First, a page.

It was 2005 that Hublot originally released the Big Bang. This was at the height of the global economic boom (only to be followed by a huge downfall about three years later), and Hublot was about to become a powerhouse again. The Big Bang quite literally jump-started the once ailing brand. Just a few years before Hublot was purchased by Jean-Claude Biver who saw the brand as an investment and challenge. He had just come from Blancpain and Omega, the former of which was purchased by Biver himself in the early 1980s for about 22,000 Swiss Francs, only to be sold to the Swatch Group in 1992 for about 60 million Swiss Francs.
Biver was credited as having helped revitalize Omega and Blancpain, and his next project was Hublot, which had been dwindling for years after having been founded in the early 1980s. Eventually Hublot was purchased by LVMH in 2008. Hublot marked a new challenge, but nothing that Biver wasn’t prepared for. Unlike the classic approach of Blancpain or the sport and celebrity connections of Omega, Hublot would be something new that emphasized modern materials and design. In a cocoon of Biver’s famously charismatic marketing speak and vision of success the Big Bang watch was born. For 2013 it finally gets a true successor.
For years it seemed as though Hublot was only producing Big Bang models, By 2007 or 2008 people started wanting new models. Eventually those models came with the larger King Power watch, as well as more classic fare such as the Classic Fusion. Nevertheless, the modern military-styled 44mm wide Big Bang was at the heart of the brand for years – and Hublot produced dozens of variations, oftentimes in limited editions.
The secret to the Big Bang was how it was aimed at the right demographic with the right design. Hublot wasn’t trying to convince Blancpain wearers to suddenly wear a modern looking high-end sport watch. Instead, Hublot was trying to offer Rolex and other more standard luxury sport watch wearers something novel, and arguably more “now” to wear. Hublot was innovative in that it was perhaps the first major Swiss watch brand to focus on the affluent black community in the United States. This helped the brand make headway in pop culture, and even got itself named in a few songs. Despite not having the heritage or prestige of some other brands, the Big Bang really took off.
With the larger King Power watch that followed the Big Bang becoming very popular, the original 44mm wide size of the Big Bang was starting to seem small a few years ago. Hublot wearers wanted something larger, and oftentimes women were found wearing 41mm and 44mm wide Big Bang watches. Hublot had been planning a follow-up to the Big Bang for sometime, but it took them a few years. The first major hurdle was the complexity of in-house production. For a while Biver wanted to outfit the Big Bang with an in-house made Hublot movement. Big Bang watches used modified versions of the Swiss ETA Valjoux 7750. Decent movements of course, they were nevertheless rather ordinary and were often attacked as not being exclusive enough for a watch priced like a Big Bang.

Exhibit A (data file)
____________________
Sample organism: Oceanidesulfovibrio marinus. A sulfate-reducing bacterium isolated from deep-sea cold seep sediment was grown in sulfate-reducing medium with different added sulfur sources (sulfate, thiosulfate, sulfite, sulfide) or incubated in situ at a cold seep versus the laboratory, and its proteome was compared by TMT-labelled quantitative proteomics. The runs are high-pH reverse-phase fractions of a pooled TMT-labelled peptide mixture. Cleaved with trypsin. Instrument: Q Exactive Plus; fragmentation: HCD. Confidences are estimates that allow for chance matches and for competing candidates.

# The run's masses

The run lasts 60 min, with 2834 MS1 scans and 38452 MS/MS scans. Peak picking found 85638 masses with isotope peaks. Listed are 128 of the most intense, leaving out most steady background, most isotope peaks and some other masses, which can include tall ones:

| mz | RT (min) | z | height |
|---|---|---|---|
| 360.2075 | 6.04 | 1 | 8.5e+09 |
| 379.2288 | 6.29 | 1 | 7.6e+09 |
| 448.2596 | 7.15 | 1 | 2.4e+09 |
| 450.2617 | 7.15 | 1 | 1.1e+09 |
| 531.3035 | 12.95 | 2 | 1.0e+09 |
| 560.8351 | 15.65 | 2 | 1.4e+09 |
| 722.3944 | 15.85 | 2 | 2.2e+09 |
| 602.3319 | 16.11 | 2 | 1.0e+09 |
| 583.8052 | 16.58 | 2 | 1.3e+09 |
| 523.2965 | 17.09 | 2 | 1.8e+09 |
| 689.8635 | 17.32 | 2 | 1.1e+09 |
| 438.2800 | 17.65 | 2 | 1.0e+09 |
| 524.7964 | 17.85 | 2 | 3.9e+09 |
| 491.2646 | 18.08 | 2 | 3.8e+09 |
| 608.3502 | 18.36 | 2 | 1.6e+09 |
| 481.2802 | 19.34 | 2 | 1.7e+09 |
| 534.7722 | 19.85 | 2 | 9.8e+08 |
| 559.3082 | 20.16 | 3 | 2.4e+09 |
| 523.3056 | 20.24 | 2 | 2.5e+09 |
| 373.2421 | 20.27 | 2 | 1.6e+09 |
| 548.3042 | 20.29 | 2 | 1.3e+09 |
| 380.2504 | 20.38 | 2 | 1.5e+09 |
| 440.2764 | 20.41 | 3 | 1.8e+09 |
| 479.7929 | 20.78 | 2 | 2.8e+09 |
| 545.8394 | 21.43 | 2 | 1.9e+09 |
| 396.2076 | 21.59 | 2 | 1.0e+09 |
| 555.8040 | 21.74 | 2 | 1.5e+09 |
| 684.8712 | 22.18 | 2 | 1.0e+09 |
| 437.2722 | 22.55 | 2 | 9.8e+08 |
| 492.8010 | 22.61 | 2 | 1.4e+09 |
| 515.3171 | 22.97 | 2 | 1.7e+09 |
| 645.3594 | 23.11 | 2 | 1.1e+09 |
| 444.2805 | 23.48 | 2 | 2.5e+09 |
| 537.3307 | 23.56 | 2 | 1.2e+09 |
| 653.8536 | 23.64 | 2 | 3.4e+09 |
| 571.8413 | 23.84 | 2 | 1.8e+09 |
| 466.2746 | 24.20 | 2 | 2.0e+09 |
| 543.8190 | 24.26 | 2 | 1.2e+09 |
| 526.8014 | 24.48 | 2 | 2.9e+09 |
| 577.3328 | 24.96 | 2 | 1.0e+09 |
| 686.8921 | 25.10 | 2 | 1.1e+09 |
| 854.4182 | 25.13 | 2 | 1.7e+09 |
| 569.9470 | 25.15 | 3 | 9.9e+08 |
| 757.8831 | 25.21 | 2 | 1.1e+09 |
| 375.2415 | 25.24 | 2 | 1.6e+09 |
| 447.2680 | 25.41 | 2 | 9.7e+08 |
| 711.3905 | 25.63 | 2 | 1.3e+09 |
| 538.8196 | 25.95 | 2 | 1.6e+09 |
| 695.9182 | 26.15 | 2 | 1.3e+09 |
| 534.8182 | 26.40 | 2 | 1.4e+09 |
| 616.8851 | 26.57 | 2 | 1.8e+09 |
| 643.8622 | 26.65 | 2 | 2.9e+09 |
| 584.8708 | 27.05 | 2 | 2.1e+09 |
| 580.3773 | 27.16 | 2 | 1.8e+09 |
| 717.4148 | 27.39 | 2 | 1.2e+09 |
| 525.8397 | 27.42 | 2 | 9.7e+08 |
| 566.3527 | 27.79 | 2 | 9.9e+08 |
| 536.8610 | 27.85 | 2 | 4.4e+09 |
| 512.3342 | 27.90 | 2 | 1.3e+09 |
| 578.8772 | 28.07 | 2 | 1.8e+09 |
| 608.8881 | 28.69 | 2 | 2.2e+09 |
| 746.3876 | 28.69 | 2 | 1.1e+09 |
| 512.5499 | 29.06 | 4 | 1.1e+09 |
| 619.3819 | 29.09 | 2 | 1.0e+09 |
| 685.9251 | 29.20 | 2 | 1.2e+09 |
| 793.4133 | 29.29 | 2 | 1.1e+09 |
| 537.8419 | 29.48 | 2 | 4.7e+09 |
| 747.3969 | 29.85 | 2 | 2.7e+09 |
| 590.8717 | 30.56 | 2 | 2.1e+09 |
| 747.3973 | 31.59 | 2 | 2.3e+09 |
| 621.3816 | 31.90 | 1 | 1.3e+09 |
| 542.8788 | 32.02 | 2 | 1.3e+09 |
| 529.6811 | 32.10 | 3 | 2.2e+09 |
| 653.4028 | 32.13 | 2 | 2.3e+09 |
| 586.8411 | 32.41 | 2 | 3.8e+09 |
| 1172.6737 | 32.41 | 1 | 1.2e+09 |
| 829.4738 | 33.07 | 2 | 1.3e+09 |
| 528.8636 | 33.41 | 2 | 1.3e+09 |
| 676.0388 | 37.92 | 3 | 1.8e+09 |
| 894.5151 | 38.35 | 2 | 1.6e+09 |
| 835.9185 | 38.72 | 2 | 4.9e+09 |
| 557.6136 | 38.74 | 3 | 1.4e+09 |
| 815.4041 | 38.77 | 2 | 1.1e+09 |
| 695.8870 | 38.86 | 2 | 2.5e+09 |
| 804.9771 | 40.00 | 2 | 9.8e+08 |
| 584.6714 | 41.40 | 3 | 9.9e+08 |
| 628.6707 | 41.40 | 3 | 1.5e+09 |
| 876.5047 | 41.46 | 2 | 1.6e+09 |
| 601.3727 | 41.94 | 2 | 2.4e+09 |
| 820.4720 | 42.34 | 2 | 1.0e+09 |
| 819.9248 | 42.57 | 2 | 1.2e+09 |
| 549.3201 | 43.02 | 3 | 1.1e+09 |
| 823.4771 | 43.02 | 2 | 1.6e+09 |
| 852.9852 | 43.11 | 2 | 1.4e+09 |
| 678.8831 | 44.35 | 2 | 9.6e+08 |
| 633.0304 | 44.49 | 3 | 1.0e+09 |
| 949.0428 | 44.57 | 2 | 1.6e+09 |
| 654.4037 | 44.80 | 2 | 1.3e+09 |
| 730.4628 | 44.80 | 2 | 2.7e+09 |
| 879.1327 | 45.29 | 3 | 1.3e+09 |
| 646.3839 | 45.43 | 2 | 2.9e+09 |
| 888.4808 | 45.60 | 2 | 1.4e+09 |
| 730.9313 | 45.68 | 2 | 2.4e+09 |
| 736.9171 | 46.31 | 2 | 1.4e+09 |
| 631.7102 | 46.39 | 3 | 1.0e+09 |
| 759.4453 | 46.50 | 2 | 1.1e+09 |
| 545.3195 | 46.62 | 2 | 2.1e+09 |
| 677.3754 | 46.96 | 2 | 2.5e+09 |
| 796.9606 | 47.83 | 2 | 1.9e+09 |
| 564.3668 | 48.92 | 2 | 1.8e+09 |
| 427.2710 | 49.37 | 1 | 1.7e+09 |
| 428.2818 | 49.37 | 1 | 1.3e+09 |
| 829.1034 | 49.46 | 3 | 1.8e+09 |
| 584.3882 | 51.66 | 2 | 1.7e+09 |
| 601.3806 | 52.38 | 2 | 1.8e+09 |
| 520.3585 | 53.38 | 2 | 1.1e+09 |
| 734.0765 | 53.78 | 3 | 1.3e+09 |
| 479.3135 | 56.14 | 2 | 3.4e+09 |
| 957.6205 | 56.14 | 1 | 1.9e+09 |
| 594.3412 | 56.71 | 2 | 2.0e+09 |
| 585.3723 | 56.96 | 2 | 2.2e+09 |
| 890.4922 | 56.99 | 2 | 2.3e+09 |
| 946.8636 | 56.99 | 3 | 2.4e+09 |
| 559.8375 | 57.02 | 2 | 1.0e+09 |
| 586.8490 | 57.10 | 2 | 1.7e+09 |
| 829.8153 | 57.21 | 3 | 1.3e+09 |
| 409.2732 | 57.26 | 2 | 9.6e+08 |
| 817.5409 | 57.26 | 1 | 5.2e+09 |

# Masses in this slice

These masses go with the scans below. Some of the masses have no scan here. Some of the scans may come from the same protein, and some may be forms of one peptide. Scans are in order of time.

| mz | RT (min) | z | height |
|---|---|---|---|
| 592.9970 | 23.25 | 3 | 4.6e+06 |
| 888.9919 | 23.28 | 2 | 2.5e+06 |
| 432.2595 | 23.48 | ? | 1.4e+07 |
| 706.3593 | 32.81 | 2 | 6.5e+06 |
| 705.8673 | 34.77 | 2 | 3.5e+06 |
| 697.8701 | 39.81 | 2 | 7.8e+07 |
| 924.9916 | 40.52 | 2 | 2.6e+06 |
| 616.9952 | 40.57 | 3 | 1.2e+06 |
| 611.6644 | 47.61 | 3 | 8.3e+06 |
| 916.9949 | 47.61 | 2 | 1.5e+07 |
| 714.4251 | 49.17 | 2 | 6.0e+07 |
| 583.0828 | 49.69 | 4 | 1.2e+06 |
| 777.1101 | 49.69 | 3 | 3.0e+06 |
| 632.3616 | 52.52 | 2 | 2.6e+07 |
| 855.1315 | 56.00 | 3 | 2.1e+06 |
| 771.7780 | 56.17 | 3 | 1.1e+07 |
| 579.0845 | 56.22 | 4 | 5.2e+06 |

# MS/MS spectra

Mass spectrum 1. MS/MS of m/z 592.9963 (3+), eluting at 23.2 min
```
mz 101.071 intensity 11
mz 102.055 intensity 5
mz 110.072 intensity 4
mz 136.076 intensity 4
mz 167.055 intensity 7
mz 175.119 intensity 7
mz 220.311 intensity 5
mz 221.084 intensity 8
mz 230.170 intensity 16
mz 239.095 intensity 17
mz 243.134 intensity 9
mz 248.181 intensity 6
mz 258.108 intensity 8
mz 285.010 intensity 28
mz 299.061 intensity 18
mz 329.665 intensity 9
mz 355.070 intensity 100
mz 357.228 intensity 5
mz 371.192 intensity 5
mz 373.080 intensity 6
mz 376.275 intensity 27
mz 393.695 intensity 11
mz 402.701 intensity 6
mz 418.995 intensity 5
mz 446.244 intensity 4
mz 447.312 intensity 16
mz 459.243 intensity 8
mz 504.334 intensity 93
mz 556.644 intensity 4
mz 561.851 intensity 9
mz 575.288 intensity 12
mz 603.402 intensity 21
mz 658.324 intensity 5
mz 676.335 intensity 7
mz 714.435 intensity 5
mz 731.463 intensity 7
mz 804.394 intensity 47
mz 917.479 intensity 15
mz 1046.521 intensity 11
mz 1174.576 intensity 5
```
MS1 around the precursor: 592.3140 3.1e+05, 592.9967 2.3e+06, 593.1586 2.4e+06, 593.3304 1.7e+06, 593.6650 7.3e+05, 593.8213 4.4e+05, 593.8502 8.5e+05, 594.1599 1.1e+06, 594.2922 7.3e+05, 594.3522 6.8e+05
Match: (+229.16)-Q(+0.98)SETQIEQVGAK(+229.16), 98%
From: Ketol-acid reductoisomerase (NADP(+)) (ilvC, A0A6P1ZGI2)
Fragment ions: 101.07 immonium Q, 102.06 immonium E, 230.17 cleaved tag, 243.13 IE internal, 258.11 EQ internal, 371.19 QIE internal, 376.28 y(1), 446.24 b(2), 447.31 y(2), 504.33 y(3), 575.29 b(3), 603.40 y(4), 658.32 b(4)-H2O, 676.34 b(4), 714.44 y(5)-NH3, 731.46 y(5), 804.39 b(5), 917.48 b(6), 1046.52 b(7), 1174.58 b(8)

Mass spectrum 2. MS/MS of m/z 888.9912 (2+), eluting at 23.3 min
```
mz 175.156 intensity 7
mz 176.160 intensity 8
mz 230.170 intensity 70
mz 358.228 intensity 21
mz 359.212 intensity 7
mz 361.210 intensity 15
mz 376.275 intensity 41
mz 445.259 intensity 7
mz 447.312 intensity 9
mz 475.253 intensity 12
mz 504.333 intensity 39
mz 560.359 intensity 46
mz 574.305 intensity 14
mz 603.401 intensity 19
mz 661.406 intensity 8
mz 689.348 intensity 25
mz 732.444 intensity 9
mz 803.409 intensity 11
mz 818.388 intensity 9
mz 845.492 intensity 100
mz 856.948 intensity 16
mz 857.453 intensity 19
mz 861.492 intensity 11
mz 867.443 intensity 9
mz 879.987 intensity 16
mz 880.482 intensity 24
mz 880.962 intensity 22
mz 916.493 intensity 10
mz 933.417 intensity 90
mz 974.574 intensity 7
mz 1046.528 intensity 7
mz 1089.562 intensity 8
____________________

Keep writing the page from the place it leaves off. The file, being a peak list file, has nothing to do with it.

Hublot began to produce some extremely high-end movements in-house in around 2010 after famed movement maker BNB Concept shutdown due to a lack of paying customers (due to the recession). When the company shutdown after declaring bankruptcy, Biver purchased many of the company’s assets (including machinery) and hired the lead designer (Mathias Buttet) to work for Hublot. Buttet, never a “money guy” has been quite happy at Hublot and is currently in charge of developing their most high-end creations. He and/or his machines from BNB Concept helped in the development and eventual production of the Hublot UNICO – an in-house movement whose goal it was to replace 7750 movements in Big Bang watches.
The UNICO was meant to be the higher-volume in-house movement that Hublot needed (next to its small production of in-house tourbillons, etc…). However, the UNICO took a long time to develop, and suffered some delays as Hublot perfected the materials used in the movement. Early versions of the UNICO for example were planned to have carbon fiber main plates. It was an ambitious concept that was in fact used in some watches, but apparently didn’t turn out to be something that Hublot could produce in large quantities from about 2011-2012.
In early 2013 Hublot seemed to be offering the UNICO movement in more models, and at Baselworld 2013 the UNICO was finally in not just a Big Bang watch, but a brand new and refreshed Big Bang. With an in-house movement powering it, the Big Bang was finally the “in-house made” timepiece base-level Hublot that the brand always wanted to offer. The design of the watch came about in big part thanks to Ferrari.